Bitcoin: A Solution To Economic Uncertainty?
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Though we have our problems, the United States is fortunate to have a solid and stable fiat currency. We see bitcoin as a hedge against inflation and an exciting investment opportunity. For some outside the US, bitcoin is so much more than an investment.
People in other countries don't have it so lucky. In some developing areas, people use bitcoin to protect themself from unjust monetary policies. Unfortunately, in some places where bitcoin could be most beneficial, governments are attempting to outlaw it altogether.
This week, I'm exploring how people in Turkey, India, Nigeria, and Venezuela are using bitcoin to combat economic insecurity, hyperinflation, and harsh governmental oversight.
Turkish People Turn to Bitcoin
People in Turkey are looking to Bitcoin this week as the country faces economic turbulence. Turkish President Recep Tayyip Erdoğan suddenly dismissed the nation's top central banker, Naci Agba, on Saturday, causing the value of the lira, the local currency, to plummet by as much as 14%. In light of the news, Bitcoin-related internet searches spiked by 566% as people attempted to cope with the sudden and shocking news.
According to BitNews Today, the minimum ask price for BTC reached $64,000 in Turkish lira. Some offline exchanges were charging up to $100,000 in lira for one bitcoin. Amid political unrest, demand for a safe store of value is so high in Turkey that crypto seekers are willing to pay nearly double the global ask price.
India Threatens to Ban Bitcoin
India is preparing to propose a ban on bitcoin and other cryptocurrencies, according to a senior Indian government official that spoke with Reuters earlier this month. The ban is expected to be quite harsh - criminalizing holding, trading, or mining any digital assets. It is speculated that this proposed ban is because India sees bitcoin as a threat to its own plans to release a central currency banked by the country's central bank. If the rumors are true and the crypto ban does happen, India will be the first government to criminalize all things crypto.
With around 190 million unbanked adults, India is second to China regarding the number of residents who don't participate in the formal financial sector. Bitcoin offers a promising solution that could help stimulate financial inclusion in the area. Threats to criminalize it all together are sure to do more harm than good.
Bitcoin is Booming in Nigeria
Nigeria, the home of Africa's largest economy, is experiencing a booming cryptocurrency market. This boom is presumably due to the local currency's incessant inflation on top of widespread unemployment and a ridiculously expensive traditional bank system. The Nigerian people use bitcoin as a safe store as well as a way to generate passive income.
In October 2020, Nigeria saw an influx of anti-police brutality protests called the End SARS movement. This movement was almost entirely almost by bitcoin because the banks shut down protestors' bank accounts. Not only is bitcoin allowing the Nigerian people to prosper economically, but it is also allowing them to organize in search of justice.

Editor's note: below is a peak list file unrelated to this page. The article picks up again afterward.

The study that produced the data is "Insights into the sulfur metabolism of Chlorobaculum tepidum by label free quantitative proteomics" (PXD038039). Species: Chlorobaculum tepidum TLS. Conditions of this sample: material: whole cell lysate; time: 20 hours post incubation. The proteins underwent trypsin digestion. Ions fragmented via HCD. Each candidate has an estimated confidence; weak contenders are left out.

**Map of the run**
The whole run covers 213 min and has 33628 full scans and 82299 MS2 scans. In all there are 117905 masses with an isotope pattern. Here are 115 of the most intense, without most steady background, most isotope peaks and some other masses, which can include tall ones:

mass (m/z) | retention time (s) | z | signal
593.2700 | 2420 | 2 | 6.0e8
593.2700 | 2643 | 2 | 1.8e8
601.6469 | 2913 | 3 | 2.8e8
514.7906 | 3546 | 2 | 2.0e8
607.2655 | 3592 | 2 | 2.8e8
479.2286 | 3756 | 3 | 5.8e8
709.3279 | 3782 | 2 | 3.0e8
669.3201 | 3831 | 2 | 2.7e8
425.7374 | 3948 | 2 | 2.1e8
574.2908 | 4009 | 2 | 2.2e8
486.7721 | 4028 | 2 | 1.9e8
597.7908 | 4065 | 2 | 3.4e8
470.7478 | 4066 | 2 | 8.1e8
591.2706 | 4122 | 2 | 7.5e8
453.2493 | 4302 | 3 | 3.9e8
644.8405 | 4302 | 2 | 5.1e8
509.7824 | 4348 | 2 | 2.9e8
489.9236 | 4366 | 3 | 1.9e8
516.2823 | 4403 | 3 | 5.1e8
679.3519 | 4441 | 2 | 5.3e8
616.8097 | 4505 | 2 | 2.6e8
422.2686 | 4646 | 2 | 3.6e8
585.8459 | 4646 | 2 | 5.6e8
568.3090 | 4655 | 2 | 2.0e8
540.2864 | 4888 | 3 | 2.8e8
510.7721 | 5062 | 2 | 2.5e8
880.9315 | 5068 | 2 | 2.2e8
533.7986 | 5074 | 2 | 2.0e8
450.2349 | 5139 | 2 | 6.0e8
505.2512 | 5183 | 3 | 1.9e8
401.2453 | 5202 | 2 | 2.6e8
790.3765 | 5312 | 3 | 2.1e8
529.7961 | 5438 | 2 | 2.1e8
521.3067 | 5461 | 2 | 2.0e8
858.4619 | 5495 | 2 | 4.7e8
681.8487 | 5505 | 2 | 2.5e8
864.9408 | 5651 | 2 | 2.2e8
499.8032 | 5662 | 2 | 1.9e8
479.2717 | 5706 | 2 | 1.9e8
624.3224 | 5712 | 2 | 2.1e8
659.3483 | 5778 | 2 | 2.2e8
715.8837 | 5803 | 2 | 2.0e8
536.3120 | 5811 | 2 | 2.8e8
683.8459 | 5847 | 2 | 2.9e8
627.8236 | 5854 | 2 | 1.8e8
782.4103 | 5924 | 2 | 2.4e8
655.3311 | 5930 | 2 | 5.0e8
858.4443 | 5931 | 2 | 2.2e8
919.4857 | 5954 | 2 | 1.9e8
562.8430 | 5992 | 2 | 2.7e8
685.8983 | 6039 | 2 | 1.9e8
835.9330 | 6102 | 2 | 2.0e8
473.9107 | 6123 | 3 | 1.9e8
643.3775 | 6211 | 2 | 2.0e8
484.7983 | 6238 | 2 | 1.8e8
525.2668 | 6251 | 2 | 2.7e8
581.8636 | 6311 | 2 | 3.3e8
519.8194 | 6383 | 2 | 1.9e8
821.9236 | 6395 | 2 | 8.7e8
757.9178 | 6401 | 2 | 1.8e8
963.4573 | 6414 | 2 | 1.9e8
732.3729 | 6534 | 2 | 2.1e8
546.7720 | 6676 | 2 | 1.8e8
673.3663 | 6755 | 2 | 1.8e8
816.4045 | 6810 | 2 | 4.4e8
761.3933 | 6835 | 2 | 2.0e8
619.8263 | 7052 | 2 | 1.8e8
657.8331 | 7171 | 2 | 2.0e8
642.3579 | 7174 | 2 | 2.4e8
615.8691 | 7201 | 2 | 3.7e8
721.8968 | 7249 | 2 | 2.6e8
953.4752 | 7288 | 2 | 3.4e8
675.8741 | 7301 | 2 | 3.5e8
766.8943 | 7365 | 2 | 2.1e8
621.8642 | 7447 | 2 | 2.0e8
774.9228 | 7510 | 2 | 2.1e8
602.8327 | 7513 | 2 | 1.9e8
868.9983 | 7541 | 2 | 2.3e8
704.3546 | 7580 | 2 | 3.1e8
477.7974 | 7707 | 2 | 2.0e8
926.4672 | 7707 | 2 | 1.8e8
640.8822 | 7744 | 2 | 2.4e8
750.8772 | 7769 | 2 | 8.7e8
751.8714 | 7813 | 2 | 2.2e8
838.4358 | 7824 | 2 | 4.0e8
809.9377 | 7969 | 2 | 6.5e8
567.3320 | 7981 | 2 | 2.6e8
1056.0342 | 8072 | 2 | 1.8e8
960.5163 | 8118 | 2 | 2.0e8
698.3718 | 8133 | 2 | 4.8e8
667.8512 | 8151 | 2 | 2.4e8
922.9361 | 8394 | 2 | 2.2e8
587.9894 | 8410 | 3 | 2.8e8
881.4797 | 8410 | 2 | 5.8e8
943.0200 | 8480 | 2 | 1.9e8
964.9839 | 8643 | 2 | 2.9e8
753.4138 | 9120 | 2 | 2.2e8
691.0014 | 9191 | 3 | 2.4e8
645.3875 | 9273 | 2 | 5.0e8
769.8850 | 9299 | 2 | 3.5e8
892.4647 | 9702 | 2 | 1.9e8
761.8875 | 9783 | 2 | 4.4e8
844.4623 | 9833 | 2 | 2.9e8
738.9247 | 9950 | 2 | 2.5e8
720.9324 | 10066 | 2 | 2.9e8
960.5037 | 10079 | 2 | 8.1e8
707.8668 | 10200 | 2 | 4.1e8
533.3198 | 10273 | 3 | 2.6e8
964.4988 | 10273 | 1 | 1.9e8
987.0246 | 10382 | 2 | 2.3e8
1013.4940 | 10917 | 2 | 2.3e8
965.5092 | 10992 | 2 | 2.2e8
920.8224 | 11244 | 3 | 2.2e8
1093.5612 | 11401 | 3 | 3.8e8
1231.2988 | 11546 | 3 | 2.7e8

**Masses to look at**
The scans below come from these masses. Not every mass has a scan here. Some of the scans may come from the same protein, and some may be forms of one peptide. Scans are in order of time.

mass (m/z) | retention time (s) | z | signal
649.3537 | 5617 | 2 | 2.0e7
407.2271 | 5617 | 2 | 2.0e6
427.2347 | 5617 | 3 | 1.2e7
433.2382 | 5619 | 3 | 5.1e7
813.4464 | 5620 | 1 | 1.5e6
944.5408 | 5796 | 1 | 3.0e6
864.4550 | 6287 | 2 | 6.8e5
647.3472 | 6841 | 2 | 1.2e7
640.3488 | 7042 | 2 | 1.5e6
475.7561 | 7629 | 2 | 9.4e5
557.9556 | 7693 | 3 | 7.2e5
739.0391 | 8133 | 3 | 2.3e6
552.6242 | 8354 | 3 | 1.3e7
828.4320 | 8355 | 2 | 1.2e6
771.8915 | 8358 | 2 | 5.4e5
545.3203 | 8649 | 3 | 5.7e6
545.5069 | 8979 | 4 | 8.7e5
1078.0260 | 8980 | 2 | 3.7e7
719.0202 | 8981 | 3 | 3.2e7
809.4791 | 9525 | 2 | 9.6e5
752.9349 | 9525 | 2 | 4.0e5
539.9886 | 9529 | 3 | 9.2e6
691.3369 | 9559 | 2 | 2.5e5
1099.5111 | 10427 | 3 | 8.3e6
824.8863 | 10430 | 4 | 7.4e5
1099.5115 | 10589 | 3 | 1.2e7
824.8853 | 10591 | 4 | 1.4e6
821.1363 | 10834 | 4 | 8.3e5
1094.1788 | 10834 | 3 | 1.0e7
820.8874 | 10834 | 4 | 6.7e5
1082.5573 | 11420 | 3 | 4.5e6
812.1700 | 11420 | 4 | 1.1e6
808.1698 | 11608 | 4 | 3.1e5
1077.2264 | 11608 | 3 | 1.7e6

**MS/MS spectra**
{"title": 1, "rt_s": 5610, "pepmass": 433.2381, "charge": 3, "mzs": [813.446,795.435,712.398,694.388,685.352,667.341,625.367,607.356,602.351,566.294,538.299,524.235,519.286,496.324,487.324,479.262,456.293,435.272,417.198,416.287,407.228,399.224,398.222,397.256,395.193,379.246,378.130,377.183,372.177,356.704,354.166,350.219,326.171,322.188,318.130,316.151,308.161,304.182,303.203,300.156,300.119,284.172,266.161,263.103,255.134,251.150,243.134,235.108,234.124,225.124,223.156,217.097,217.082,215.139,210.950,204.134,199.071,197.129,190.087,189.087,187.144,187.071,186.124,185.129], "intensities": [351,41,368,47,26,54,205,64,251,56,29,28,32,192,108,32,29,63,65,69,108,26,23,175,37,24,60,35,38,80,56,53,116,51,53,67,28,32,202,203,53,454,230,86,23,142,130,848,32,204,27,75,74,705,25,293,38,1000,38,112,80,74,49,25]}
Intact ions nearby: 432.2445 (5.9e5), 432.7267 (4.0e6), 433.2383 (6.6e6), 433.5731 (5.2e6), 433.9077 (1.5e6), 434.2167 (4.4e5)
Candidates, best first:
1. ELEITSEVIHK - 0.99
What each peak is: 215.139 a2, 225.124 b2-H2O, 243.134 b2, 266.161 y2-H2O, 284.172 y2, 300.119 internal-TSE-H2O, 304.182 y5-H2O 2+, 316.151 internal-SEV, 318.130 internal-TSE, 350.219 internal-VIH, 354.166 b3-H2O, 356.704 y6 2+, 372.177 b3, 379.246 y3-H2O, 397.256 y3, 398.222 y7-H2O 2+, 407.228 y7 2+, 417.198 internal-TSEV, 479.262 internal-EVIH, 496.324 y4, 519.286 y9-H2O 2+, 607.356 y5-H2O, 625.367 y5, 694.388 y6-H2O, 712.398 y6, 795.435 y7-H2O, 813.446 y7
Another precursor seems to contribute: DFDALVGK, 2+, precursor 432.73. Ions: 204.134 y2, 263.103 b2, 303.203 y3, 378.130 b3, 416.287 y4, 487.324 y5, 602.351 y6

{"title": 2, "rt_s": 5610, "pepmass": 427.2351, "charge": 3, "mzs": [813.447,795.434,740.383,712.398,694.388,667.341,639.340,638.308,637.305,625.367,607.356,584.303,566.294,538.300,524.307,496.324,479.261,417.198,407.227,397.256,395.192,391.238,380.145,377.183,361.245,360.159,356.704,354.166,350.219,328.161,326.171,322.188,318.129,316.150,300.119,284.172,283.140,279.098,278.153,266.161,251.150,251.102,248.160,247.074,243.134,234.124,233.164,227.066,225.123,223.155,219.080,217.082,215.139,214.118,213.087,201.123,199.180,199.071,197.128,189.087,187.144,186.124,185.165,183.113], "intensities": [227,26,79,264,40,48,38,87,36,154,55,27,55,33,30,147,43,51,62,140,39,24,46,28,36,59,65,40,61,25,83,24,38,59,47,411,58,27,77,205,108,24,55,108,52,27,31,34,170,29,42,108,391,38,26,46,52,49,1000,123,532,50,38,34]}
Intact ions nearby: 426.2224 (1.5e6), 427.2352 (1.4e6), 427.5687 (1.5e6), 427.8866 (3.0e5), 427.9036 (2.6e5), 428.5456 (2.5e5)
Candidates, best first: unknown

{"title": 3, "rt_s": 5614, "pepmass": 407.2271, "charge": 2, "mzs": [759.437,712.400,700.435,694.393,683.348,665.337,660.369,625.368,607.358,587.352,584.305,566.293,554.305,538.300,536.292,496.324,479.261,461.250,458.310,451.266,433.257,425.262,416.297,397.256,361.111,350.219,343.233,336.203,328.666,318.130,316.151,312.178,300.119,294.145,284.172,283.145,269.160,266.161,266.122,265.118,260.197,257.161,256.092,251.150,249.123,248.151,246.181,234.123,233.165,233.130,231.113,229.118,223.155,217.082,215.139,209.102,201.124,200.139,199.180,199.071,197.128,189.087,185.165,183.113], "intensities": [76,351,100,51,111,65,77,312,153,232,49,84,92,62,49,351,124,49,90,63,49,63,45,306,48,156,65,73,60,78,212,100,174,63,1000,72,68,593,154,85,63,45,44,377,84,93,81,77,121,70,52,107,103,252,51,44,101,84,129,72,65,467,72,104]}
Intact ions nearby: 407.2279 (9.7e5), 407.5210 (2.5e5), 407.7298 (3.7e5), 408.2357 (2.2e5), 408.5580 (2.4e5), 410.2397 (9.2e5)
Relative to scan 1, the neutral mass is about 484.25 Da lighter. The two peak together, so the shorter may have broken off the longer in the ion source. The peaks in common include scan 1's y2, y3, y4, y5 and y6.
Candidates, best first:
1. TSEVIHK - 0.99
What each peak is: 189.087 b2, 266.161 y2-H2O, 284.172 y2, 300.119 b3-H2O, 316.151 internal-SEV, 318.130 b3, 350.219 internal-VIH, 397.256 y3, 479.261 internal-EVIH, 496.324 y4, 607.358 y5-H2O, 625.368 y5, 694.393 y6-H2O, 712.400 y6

In February, the Central Bank of Nigeria announced it had placed a ban preventing the country's banks from servicing crypto exchanges. Banker's later clarified they will not outlaw bitcoin altogether but have said they do not see it as a legitimate currency. Since then, bitcoin has been trading at a premium. According to CoinTelegraph, while bitcoin was valued at $57,349 in the United States, it was being bought and sold at more than a 70% premium in Nigeria for a price of $97,509.
People in Venezuela Prefer USD
Bitcoin adoption is on the rise in Venezuela, where hyperinflation runs rampant. According to Bloomberg's cafe con leche index, the country's inflation has reached an alarming rate of 6,078% for the last six months. In these dark times, many Venezuelans have turned to cryptocurrencies as a safe store of value.
Bitcoin and other cryptocurrencies like ether and dash are now widely accepted at gas stations and supermarkets. However, despite bitcoin's popularity, the US dollar is still the nation's go-to currency, despite government efforts to counter this.
It has been reported that lower-denomination USD are particularly scarce. Some citizens are willing to trade a $10 bill for eight $1 bills. Another indicator of the dollar's dominance is that prices are listed in USD rather than the local currency, bitcoin, or another crypto.
Bitcoin allows people to opt-out of the traditional financial system where all the power lies in governments' hands. When the elusive figure Satoshi Nakomoto designed Bitcoin, he knew that people needed some form of protection from poorly run governments.
At CoinFlip, we believe that the economy works best when it works for everyone. As it stands, it is not working for the billions of people around the globe that are dealing with extreme economic instability. Bitcoin and other cryptocurrencies are a promising solution by allowing people to become their own bank - free from the oversight of corrupt governments and the effects of hyperinflation and currency devaluation.
While we are lucky to have a stable currency in the United States, we are not immune to political unrest and financial uncertainty at the hands of dishonest political actors. This is why CoinFlip is so passionate about promoting financial inclusion through safe and convenient access to cryptocurrency.
Bitcoin's technology is revolutionary because it means we no longer have to rely on governments to keep our money safe. Have you jumped on the bitcoin bandwagon? What are the reasons that you invest in cryptocurrency? Feel free to let me know on Twitter!